Within oak forests, the dominant species are considered to be relatively drought tolerant and may potentially benefit from or at least endure future drought conditions. However, there are complexities that imply these forests may still be vulnerable. The ability of oak forests to cope with drought conditions may be hindered as species composition shifts toward more drought-intolerant species such as beech and maple. Impacts will be species-specific and are likely to vary based on the timing of drought within the growing season; for instance, recent research indicates that Quercus alba may be particularly sensitive to low water availability early in the growing season (Fung Au et al. 2020).

There are still some uncertainties regarding the potential future impact of drought on forests in the Northeast. Approaches to drought risk assessment are variable and in many cases lack future scenario modelling. Additionally, there is a lack of agreement on drought risk assessment methods (Hagenlocher et al. 2019).

In the eastern US, the effects of increasing drought are becoming better understood at the level of individual trees, but this knowledge cannot yet be confidently translated to predictions of changing structure and diversity of forest stands (Clark et al. 2016).

Additional actions are described in the Adaptation Strategies and Approaches for Forests.

Site Condition
Adaptation Approaches
Example Adaptation Actions
Presence of drought prone soils
  • Reduce competition for moisture, nutrients, and light
  • Maintain or restore hydrology
  • Favor or restore native species that are expected to be adapted to future conditions
  • Thin to improve moisture availability for residual trees
  • Install berms or dikes to divert surface water to an area affected by decreased precipitation
  • Favor or establish oak, pine, and other more drought- and heat-tolerant species on narrow ridge tops, south-facing slopes with shallow soils, or other sites that are expected to become warmer and drier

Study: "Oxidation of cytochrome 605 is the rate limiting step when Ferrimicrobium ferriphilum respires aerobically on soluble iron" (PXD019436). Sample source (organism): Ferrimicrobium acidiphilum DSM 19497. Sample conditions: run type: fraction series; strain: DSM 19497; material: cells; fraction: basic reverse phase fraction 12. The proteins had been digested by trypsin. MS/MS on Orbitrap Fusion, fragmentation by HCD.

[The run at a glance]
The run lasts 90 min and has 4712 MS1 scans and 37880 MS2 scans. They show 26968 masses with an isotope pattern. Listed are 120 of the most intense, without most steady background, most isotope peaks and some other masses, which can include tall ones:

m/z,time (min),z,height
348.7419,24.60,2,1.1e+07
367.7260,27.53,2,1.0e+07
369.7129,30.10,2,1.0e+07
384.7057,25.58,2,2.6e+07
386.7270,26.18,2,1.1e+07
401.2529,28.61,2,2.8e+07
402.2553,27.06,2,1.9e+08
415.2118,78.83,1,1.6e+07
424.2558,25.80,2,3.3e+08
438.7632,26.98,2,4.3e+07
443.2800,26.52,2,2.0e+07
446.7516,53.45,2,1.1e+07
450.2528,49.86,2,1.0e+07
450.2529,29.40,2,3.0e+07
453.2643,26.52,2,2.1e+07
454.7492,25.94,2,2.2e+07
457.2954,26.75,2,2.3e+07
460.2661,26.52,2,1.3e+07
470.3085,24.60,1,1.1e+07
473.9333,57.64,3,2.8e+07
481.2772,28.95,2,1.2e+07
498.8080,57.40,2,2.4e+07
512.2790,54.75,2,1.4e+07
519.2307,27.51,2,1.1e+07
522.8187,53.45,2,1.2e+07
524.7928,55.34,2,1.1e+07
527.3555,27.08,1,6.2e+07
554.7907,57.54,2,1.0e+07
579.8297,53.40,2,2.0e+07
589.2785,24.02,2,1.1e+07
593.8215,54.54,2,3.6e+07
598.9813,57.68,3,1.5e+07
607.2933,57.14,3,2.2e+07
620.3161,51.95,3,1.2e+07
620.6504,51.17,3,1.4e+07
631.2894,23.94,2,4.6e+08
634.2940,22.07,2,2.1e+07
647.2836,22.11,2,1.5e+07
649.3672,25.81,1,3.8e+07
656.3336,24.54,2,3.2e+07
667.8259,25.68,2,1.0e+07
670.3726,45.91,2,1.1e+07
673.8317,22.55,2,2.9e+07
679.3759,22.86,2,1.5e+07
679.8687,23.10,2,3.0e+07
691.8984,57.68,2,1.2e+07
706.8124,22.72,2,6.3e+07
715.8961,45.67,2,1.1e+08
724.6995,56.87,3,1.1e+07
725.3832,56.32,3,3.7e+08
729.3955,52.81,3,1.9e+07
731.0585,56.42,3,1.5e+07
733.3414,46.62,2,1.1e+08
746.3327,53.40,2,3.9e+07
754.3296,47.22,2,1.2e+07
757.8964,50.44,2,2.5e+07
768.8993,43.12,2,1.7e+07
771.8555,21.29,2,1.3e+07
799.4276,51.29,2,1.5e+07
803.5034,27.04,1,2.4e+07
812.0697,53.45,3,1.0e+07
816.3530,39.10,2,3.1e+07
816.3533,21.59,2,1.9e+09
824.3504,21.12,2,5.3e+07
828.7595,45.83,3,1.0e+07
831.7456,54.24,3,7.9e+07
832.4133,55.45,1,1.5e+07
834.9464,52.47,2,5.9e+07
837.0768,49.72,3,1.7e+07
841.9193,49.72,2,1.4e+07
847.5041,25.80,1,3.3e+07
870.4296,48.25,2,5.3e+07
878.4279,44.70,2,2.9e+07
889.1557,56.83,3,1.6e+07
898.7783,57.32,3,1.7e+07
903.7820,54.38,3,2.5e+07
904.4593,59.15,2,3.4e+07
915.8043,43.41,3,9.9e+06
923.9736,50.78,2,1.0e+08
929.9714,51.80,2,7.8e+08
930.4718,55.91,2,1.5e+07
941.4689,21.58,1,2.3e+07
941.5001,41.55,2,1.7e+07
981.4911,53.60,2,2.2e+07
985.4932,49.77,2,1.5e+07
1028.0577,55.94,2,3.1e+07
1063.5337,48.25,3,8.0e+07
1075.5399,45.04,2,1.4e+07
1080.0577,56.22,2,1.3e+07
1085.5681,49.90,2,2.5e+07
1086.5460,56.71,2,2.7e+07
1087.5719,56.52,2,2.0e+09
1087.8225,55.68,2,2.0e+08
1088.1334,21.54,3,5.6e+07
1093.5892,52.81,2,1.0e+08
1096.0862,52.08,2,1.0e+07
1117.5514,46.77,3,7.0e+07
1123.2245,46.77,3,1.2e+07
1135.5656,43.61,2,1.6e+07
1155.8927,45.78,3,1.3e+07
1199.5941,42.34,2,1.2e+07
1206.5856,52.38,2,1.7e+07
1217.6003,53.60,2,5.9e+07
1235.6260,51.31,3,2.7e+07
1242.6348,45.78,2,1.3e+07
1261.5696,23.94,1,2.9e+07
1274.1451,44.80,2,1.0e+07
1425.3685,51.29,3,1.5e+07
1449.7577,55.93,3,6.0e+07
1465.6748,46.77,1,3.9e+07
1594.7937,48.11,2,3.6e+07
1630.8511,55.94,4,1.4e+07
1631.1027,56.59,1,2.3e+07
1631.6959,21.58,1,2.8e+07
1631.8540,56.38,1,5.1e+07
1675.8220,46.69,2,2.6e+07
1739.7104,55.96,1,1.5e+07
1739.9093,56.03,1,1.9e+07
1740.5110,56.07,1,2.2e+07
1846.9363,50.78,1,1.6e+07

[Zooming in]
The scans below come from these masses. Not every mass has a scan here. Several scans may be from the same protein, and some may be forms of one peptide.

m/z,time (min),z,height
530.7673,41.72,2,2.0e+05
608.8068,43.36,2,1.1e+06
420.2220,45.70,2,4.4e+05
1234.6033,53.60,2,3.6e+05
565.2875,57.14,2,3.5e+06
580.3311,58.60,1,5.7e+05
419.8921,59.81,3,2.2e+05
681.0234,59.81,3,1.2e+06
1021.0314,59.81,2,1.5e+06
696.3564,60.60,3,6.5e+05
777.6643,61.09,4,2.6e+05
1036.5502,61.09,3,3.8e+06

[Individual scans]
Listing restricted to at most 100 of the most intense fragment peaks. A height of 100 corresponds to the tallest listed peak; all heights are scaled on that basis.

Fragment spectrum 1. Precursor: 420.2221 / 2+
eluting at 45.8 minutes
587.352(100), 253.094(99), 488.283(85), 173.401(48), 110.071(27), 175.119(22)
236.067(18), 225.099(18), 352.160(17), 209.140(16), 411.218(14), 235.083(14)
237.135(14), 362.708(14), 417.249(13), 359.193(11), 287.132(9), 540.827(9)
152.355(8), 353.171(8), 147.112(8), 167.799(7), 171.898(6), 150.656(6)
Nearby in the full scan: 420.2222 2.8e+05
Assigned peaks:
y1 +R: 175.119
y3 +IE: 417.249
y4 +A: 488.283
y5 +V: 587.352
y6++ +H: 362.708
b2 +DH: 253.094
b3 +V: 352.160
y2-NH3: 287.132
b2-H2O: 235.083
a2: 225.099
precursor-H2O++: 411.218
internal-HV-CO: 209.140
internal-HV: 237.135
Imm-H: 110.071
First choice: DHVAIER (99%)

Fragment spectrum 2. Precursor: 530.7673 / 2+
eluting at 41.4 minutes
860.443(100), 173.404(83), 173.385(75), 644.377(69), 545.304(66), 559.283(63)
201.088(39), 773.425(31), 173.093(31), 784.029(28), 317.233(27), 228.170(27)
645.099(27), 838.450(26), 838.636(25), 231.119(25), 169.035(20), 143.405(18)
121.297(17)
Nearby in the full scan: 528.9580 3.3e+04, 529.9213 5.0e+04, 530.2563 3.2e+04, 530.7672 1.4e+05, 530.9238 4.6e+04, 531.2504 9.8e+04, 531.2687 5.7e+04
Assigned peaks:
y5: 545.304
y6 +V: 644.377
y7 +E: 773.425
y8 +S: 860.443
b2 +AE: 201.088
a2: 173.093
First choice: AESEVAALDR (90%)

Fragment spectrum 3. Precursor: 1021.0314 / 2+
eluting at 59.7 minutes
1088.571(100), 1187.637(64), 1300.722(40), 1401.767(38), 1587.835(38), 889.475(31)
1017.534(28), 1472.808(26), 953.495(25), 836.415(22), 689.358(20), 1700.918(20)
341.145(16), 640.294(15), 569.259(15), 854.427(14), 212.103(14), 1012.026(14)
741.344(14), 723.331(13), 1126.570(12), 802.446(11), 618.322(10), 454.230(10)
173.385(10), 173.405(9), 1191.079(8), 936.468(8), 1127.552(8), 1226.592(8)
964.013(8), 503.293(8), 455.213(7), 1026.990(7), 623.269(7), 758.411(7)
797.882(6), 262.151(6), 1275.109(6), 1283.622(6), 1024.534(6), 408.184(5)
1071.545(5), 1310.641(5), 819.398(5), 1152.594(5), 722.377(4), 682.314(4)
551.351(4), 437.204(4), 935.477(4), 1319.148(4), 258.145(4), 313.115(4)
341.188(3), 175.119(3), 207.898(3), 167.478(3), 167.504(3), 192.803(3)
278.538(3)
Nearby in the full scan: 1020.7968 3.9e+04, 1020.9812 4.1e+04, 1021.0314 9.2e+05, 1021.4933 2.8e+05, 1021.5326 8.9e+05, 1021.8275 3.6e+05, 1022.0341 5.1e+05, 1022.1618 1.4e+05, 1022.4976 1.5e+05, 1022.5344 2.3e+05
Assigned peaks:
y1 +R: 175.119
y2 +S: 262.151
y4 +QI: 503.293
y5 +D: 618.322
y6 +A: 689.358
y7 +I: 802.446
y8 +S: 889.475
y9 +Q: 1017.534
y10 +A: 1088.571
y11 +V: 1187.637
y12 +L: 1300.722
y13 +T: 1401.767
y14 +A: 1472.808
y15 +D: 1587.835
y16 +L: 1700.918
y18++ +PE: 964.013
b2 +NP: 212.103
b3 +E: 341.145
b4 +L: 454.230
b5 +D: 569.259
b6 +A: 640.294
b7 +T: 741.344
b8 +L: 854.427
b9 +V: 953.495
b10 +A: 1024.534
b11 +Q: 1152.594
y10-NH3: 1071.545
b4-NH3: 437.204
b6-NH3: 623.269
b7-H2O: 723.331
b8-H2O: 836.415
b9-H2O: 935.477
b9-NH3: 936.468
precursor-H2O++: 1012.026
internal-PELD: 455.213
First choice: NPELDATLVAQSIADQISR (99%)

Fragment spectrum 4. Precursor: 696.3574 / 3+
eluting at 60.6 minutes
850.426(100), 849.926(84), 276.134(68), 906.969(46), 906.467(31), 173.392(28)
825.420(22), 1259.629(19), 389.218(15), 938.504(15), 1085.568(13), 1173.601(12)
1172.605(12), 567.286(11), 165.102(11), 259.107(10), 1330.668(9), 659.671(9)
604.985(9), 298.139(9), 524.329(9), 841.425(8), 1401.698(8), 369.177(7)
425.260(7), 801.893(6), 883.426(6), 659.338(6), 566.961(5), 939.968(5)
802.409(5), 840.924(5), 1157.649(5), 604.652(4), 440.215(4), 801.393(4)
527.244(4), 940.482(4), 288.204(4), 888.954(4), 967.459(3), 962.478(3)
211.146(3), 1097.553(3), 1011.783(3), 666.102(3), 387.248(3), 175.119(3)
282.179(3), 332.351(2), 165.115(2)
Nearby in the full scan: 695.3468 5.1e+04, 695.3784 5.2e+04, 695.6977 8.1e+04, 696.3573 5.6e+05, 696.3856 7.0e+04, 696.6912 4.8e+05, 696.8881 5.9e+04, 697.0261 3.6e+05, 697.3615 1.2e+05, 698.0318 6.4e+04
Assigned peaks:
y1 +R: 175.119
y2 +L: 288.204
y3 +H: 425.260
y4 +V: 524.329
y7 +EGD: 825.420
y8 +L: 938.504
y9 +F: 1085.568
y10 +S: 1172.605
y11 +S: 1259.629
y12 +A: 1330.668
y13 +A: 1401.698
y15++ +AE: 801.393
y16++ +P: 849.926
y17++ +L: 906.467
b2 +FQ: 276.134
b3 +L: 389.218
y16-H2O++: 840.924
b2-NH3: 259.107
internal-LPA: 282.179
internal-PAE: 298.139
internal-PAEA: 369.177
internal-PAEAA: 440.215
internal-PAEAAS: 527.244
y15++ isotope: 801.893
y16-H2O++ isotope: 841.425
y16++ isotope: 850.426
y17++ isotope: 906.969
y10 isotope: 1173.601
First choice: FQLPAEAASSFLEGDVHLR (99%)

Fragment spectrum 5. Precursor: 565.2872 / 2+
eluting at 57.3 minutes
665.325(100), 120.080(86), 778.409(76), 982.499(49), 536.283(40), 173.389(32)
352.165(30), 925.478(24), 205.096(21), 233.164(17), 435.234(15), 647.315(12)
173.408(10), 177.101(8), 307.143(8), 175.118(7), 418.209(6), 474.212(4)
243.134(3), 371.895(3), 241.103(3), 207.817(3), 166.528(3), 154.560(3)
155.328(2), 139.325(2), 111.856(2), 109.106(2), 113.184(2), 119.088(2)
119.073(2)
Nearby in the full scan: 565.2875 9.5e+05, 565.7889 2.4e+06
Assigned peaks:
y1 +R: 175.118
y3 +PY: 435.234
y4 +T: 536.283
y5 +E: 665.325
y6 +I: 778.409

Tree species present are more vulnerable to drought
  • Restore or maintain fire in fire-adapted ecosystems
  • Promote species that are tolerant of drought conditions
  • Use prescribed burning to promote fire and drought adapted species
High levels of tree mortality on a drought-prone site
  • Favor existing genotypes that are better adapted to future conditions
  • Introduce species that are expected to be adapted to future conditions
  • Plant stock from seeds collected from local trees that exhibit drought tolerance
  • Plant oaks, pines, and other drought-tolerant species on sites within the current range that are expected to become drier and that have not been historically occupied by those species

On-the-Ground Examples

  • Massachusetts Department of Conservation & Recreation: Bristol Lot Timber Sale
    • Drought conditions have limited the effectiveness of a soil borne fungus that controls Lymantria dispar, making this oak-dominated stand highly susceptible to further heavy defoliation and mortality. In addition to planting blight-resistant American chestnut, managers are encouraging a mix of species, age classes, and stand structures to reduce the availability of host species for pests and pathogens.
  • Florence County: Climate-informed Forest Restoration
    • A combination of drought and forest pests have resulted in a 90% mortality rate of trees within this 400 acre area. Managers are identifying healthy pockets of scrub oak and northern red oak to preserve, and planting jack pine, red pine, bur oak, and juneberry, as well as white pine and swamp white oak in riparian areas.

Potential Monitoring Items

Additional Resources